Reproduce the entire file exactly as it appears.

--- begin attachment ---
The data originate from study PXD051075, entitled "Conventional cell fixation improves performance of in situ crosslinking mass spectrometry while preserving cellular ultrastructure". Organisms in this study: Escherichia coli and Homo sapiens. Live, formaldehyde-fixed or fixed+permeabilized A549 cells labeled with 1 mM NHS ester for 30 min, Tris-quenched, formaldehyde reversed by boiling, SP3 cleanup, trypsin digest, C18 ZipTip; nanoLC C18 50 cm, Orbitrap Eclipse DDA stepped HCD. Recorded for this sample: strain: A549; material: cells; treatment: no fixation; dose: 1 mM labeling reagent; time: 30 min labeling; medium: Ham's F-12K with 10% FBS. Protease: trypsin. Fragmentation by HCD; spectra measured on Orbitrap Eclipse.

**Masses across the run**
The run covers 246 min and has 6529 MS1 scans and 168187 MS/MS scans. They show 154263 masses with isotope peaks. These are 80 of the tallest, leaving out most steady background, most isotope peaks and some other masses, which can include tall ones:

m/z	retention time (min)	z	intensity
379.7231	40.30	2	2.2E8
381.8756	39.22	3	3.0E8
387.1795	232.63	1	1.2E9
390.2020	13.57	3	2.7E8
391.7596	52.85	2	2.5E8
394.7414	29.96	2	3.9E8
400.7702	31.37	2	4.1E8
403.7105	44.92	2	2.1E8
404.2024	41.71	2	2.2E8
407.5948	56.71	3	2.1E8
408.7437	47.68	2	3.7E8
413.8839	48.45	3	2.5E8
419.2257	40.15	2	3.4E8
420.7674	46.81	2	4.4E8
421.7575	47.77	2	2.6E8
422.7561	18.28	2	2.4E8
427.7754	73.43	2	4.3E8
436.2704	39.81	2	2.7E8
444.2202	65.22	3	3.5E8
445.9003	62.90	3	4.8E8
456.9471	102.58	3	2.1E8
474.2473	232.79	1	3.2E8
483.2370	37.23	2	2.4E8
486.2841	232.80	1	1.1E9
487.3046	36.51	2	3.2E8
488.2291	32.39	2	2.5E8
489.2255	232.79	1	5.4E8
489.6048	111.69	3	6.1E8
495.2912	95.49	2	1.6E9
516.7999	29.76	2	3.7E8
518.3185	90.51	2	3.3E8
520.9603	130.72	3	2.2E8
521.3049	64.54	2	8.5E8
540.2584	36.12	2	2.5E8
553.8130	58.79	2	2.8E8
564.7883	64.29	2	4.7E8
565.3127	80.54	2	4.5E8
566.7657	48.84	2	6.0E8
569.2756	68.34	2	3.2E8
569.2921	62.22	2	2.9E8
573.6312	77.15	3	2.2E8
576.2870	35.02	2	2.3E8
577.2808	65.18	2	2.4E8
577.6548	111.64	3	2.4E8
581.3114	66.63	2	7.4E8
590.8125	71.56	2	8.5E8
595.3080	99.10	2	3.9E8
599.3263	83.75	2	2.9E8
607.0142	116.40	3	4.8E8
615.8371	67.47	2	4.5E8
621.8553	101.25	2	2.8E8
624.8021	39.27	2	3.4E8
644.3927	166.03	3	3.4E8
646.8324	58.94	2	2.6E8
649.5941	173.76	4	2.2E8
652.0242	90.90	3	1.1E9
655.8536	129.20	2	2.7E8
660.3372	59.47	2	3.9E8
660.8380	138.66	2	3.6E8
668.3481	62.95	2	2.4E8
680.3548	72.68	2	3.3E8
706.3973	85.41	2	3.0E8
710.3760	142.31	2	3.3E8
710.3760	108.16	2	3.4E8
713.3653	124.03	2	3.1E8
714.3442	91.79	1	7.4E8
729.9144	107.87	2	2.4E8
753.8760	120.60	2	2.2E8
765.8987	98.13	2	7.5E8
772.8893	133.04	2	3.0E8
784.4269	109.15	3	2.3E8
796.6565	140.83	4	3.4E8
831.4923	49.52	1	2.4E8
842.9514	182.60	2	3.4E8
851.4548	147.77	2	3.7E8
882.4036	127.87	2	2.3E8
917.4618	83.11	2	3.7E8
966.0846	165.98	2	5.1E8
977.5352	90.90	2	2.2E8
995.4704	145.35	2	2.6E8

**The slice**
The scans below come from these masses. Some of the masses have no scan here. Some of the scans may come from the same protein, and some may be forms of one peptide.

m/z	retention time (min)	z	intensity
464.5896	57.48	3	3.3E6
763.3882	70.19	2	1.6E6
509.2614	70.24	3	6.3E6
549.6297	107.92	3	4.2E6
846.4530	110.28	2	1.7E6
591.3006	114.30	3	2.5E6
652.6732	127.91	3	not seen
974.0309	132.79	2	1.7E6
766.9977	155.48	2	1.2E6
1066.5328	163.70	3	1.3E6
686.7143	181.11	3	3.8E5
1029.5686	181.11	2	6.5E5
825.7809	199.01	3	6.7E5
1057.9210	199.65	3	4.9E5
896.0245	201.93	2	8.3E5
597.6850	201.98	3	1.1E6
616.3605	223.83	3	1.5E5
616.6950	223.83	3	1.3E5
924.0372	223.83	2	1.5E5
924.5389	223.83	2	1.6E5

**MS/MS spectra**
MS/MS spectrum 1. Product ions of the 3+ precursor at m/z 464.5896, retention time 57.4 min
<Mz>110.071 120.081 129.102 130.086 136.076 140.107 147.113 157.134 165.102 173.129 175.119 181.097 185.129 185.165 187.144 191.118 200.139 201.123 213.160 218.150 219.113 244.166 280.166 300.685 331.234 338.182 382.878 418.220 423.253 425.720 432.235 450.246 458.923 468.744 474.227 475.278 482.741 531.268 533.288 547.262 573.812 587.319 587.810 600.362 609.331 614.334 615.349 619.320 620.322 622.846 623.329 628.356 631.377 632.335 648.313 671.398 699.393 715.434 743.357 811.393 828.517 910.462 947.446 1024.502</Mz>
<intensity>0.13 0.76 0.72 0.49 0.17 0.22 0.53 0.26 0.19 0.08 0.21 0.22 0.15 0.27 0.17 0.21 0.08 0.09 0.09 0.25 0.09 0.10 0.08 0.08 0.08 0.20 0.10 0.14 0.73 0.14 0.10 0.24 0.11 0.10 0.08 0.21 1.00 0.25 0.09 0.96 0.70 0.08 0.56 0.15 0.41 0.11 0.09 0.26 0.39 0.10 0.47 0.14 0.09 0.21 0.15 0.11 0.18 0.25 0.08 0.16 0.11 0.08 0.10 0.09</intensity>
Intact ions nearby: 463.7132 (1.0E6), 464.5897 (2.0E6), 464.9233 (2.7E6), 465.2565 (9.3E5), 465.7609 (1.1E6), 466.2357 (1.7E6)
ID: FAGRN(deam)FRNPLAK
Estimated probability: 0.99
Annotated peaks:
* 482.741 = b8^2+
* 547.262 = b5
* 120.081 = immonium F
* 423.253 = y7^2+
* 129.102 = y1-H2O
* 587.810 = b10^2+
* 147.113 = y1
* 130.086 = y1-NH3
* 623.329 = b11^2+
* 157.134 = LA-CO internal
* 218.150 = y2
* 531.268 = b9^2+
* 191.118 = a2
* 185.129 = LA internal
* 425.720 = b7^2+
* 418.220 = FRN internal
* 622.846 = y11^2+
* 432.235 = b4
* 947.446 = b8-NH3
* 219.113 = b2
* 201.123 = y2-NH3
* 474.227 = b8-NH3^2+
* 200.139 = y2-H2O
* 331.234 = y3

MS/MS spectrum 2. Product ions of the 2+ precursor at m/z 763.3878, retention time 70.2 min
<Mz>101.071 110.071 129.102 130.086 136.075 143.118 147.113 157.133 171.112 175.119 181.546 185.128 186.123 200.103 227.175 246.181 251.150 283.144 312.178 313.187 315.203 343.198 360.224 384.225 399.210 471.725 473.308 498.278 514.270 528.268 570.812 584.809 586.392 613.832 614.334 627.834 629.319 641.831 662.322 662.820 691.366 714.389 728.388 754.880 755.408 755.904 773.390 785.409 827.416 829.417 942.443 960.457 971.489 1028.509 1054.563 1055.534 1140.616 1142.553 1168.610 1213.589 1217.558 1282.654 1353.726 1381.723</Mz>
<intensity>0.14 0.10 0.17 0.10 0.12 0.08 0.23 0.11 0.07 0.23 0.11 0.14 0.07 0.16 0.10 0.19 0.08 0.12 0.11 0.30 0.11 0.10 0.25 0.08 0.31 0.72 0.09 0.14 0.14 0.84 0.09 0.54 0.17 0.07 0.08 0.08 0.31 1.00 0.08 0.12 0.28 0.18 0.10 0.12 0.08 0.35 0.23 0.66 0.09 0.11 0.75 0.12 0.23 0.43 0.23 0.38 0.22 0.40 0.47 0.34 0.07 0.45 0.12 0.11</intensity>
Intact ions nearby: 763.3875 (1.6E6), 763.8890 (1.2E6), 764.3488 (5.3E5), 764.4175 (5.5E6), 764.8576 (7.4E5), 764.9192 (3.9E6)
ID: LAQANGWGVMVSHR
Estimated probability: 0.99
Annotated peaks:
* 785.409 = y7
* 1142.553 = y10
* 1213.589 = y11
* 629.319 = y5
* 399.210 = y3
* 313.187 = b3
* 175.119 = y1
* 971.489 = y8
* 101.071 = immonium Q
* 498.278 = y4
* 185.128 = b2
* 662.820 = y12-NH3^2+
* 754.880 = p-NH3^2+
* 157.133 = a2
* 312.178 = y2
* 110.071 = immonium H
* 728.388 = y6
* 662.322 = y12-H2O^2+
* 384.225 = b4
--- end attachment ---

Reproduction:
The data originate from study PXD051075, entitled "Conventional cell fixation improves performance of in situ crosslinking mass spectrometry while preserving cellular ultrastructure". Organisms in this study: Escherichia coli and Homo sapiens. Live, formaldehyde-fixed or fixed+permeabilized A549 cells labeled with 1 mM NHS ester for 30 min, Tris-quenched, formaldehyde reversed by boiling, SP3 cleanup, trypsin digest, C18 ZipTip; nanoLC C18 50 cm, Orbitrap Eclipse DDA stepped HCD. Recorded for this sample: strain: A549; material: cells; treatment: no fixation; dose: 1 mM labeling reagent; time: 30 min labeling; medium: Ham's F-12K with 10% FBS. Protease: trypsin. Fragmentation by HCD; spectra measured on Orbitrap Eclipse.

**Masses across the run**
The run covers 246 min and has 6529 MS1 scans and 168187 MS/MS scans. They show 154263 masses with isotope peaks. These are 80 of the tallest, leaving out most steady background, most isotope peaks and some other masses, which can include tall ones:

m/z	retention time (min)	z	intensity
379.7231	40.30	2	2.2E8
381.8756	39.22	3	3.0E8
387.1795	232.63	1	1.2E9
390.2020	13.57	3	2.7E8
391.7596	52.85	2	2.5E8
394.7414	29.96	2	3.9E8
400.7702	31.37	2	4.1E8
403.7105	44.92	2	2.1E8
404.2024	41.71	2	2.2E8
407.5948	56.71	3	2.1E8
408.7437	47.68	2	3.7E8
413.8839	48.45	3	2.5E8
419.2257	40.15	2	3.4E8
420.7674	46.81	2	4.4E8
421.7575	47.77	2	2.6E8
422.7561	18.28	2	2.4E8
427.7754	73.43	2	4.3E8
436.2704	39.81	2	2.7E8
444.2202	65.22	3	3.5E8
445.9003	62.90	3	4.8E8
456.9471	102.58	3	2.1E8
474.2473	232.79	1	3.2E8
483.2370	37.23	2	2.4E8
486.2841	232.80	1	1.1E9
487.3046	36.51	2	3.2E8
488.2291	32.39	2	2.5E8
489.2255	232.79	1	5.4E8
489.6048	111.69	3	6.1E8
495.2912	95.49	2	1.6E9
516.7999	29.76	2	3.7E8
518.3185	90.51	2	3.3E8
520.9603	130.72	3	2.2E8
521.3049	64.54	2	8.5E8
540.2584	36.12	2	2.5E8
553.8130	58.79	2	2.8E8
564.7883	64.29	2	4.7E8
565.3127	80.54	2	4.5E8
566.7657	48.84	2	6.0E8
569.2756	68.34	2	3.2E8
569.2921	62.22	2	2.9E8
573.6312	77.15	3	2.2E8
576.2870	35.02	2	2.3E8
577.2808	65.18	2	2.4E8
577.6548	111.64	3	2.4E8
581.3114	66.63	2	7.4E8
590.8125	71.56	2	8.5E8
595.3080	99.10	2	3.9E8
599.3263	83.75	2	2.9E8
607.0142	116.40	3	4.8E8
615.8371	67.47	2	4.5E8
621.8553	101.25	2	2.8E8
624.8021	39.27	2	3.4E8
644.3927	166.03	3	3.4E8
646.8324	58.94	2	2.6E8
649.5941	173.76	4	2.2E8
652.0242	90.90	3	1.1E9
655.8536	129.20	2	2.7E8
660.3372	59.47	2	3.9E8
660.8380	138.66	2	3.6E8
668.3481	62.95	2	2.4E8
680.3548	72.68	2	3.3E8
706.3973	85.41	2	3.0E8
710.3760	142.31	2	3.3E8
710.3760	108.16	2	3.4E8
713.3653	124.03	2	3.1E8
714.3442	91.79	1	7.4E8
729.9144	107.87	2	2.4E8
753.8760	120.60	2	2.2E8
765.8987	98.13	2	7.5E8
772.8893	133.04	2	3.0E8
784.4269	109.15	3	2.3E8
796.6565	140.83	4	3.4E8
831.4923	49.52	1	2.4E8
842.9514	182.60	2	3.4E8
851.4548	147.77	2	3.7E8
882.4036	127.87	2	2.3E8
917.4618	83.11	2	3.7E8
966.0846	165.98	2	5.1E8
977.5352	90.90	2	2.2E8
995.4704	145.35	2	2.6E8

**The slice**
The scans below come from these masses. Some of the masses have no scan here. Some of the scans may come from the same protein, and some may be forms of one peptide.

m/z	retention time (min)	z	intensity
464.5896	57.48	3	3.3E6
763.3882	70.19	2	1.6E6
509.2614	70.24	3	6.3E6
549.6297	107.92	3	4.2E6
846.4530	110.28	2	1.7E6
591.3006	114.30	3	2.5E6
652.6732	127.91	3	not seen
974.0309	132.79	2	1.7E6
766.9977	155.48	2	1.2E6
1066.5328	163.70	3	1.3E6
686.7143	181.11	3	3.8E5
1029.5686	181.11	2	6.5E5
825.7809	199.01	3	6.7E5
1057.9210	199.65	3	4.9E5
896.0245	201.93	2	8.3E5
597.6850	201.98	3	1.1E6
616.3605	223.83	3	1.5E5
616.6950	223.83	3	1.3E5
924.0372	223.83	2	1.5E5
924.5389	223.83	2	1.6E5

**MS/MS spectra**
MS/MS spectrum 1. Product ions of the 3+ precursor at m/z 464.5896, retention time 57.4 min
<Mz>110.071 120.081 129.102 130.086 136.076 140.107 147.113 157.134 165.102 173.129 175.119 181.097 185.129 185.165 187.144 191.118 200.139 201.123 213.160 218.150 219.113 244.166 280.166 300.685 331.234 338.182 382.878 418.220 423.253 425.720 432.235 450.246 458.923 468.744 474.227 475.278 482.741 531.268 533.288 547.262 573.812 587.319 587.810 600.362 609.331 614.334 615.349 619.320 620.322 622.846 623.329 628.356 631.377 632.335 648.313 671.398 699.393 715.434 743.357 811.393 828.517 910.462 947.446 1024.502</Mz>
<intensity>0.13 0.76 0.72 0.49 0.17 0.22 0.53 0.26 0.19 0.08 0.21 0.22 0.15 0.27 0.17 0.21 0.08 0.09 0.09 0.25 0.09 0.10 0.08 0.08 0.08 0.20 0.10 0.14 0.73 0.14 0.10 0.24 0.11 0.10 0.08 0.21 1.00 0.25 0.09 0.96 0.70 0.08 0.56 0.15 0.41 0.11 0.09 0.26 0.39 0.10 0.47 0.14 0.09 0.21 0.15 0.11 0.18 0.25 0.08 0.16 0.11 0.08 0.10 0.09</intensity>
Intact ions nearby: 463.7132 (1.0E6), 464.5897 (2.0E6), 464.9233 (2.7E6), 465.2565 (9.3E5), 465.7609 (1.1E6), 466.2357 (1.7E6)
ID: FAGRN(deam)FRNPLAK
Estimated probability: 0.99
Annotated peaks:
* 482.741 = b8^2+
* 547.262 = b5
* 120.081 = immonium F
* 423.253 = y7^2+
* 129.102 = y1-H2O
* 587.810 = b10^2+
* 147.113 = y1
* 130.086 = y1-NH3
* 623.329 = b11^2+
* 157.134 = LA-CO internal
* 218.150 = y2
* 531.268 = b9^2+
* 191.118 = a2
* 185.129 = LA internal
* 425.720 = b7^2+
* 418.220 = FRN internal
* 622.846 = y11^2+
* 432.235 = b4
* 947.446 = b8-NH3
* 219.113 = b2
* 201.123 = y2-NH3
* 474.227 = b8-NH3^2+
* 200.139 = y2-H2O
* 331.234 = y3

MS/MS spectrum 2. Product ions of the 2+ precursor at m/z 763.3878, retention time 70.2 min
<Mz>101.071 110.071 129.102 130.086 136.075 143.118 147.113 157.133 171.112 175.119 181.546 185.128 186.123 200.103 227.175 246.181 251.150 283.144 312.178 313.187 315.203 343.198 360.224 384.225 399.210 471.725 473.308 498.278 514.270 528.268 570.812 584.809 586.392 613.832 614.334 627.834 629.319 641.831 662.322 662.820 691.366 714.389 728.388 754.880 755.408 755.904 773.390 785.409 827.416 829.417 942.443 960.457 971.489 1028.509 1054.563 1055.534 1140.616 1142.553 1168.610 1213.589 1217.558 1282.654 1353.726 1381.723</Mz>
<intensity>0.14 0.10 0.17 0.10 0.12 0.08 0.23 0.11 0.07 0.23 0.11 0.14 0.07 0.16 0.10 0.19 0.08 0.12 0.11 0.30 0.11 0.10 0.25 0.08 0.31 0.72 0.09 0.14 0.14 0.84 0.09 0.54 0.17 0.07 0.08 0.08 0.31 1.00 0.08 0.12 0.28 0.18 0.10 0.12 0.08 0.35 0.23 0.66 0.09 0.11 0.75 0.12 0.23 0.43 0.23 0.38 0.22 0.40 0.47 0.34 0.07 0.45 0.12 0.11</intensity>
Intact ions nearby: 763.3875 (1.6E6), 763.8890 (1.2E6), 764.3488 (5.3E5), 764.4175 (5.5E6), 764.8576 (7.4E5), 764.9192 (3.9E6)
ID: LAQANGWGVMVSHR
Estimated probability: 0.99
Annotated peaks:
* 785.409 = y7
* 1142.553 = y10
* 1213.589 = y11
* 629.319 = y5
* 399.210 = y3
* 313.187 = b3
* 175.119 = y1
* 971.489 = y8
* 101.071 = immonium Q
* 498.278 = y4
* 185.128 = b2
* 662.820 = y12-NH3^2+
* 754.880 = p-NH3^2+
* 157.133 = a2
* 312.178 = y2
* 110.071 = immonium H
* 728.388 = y6
* 662.322 = y12-H2O^2+
* 384.225 = b4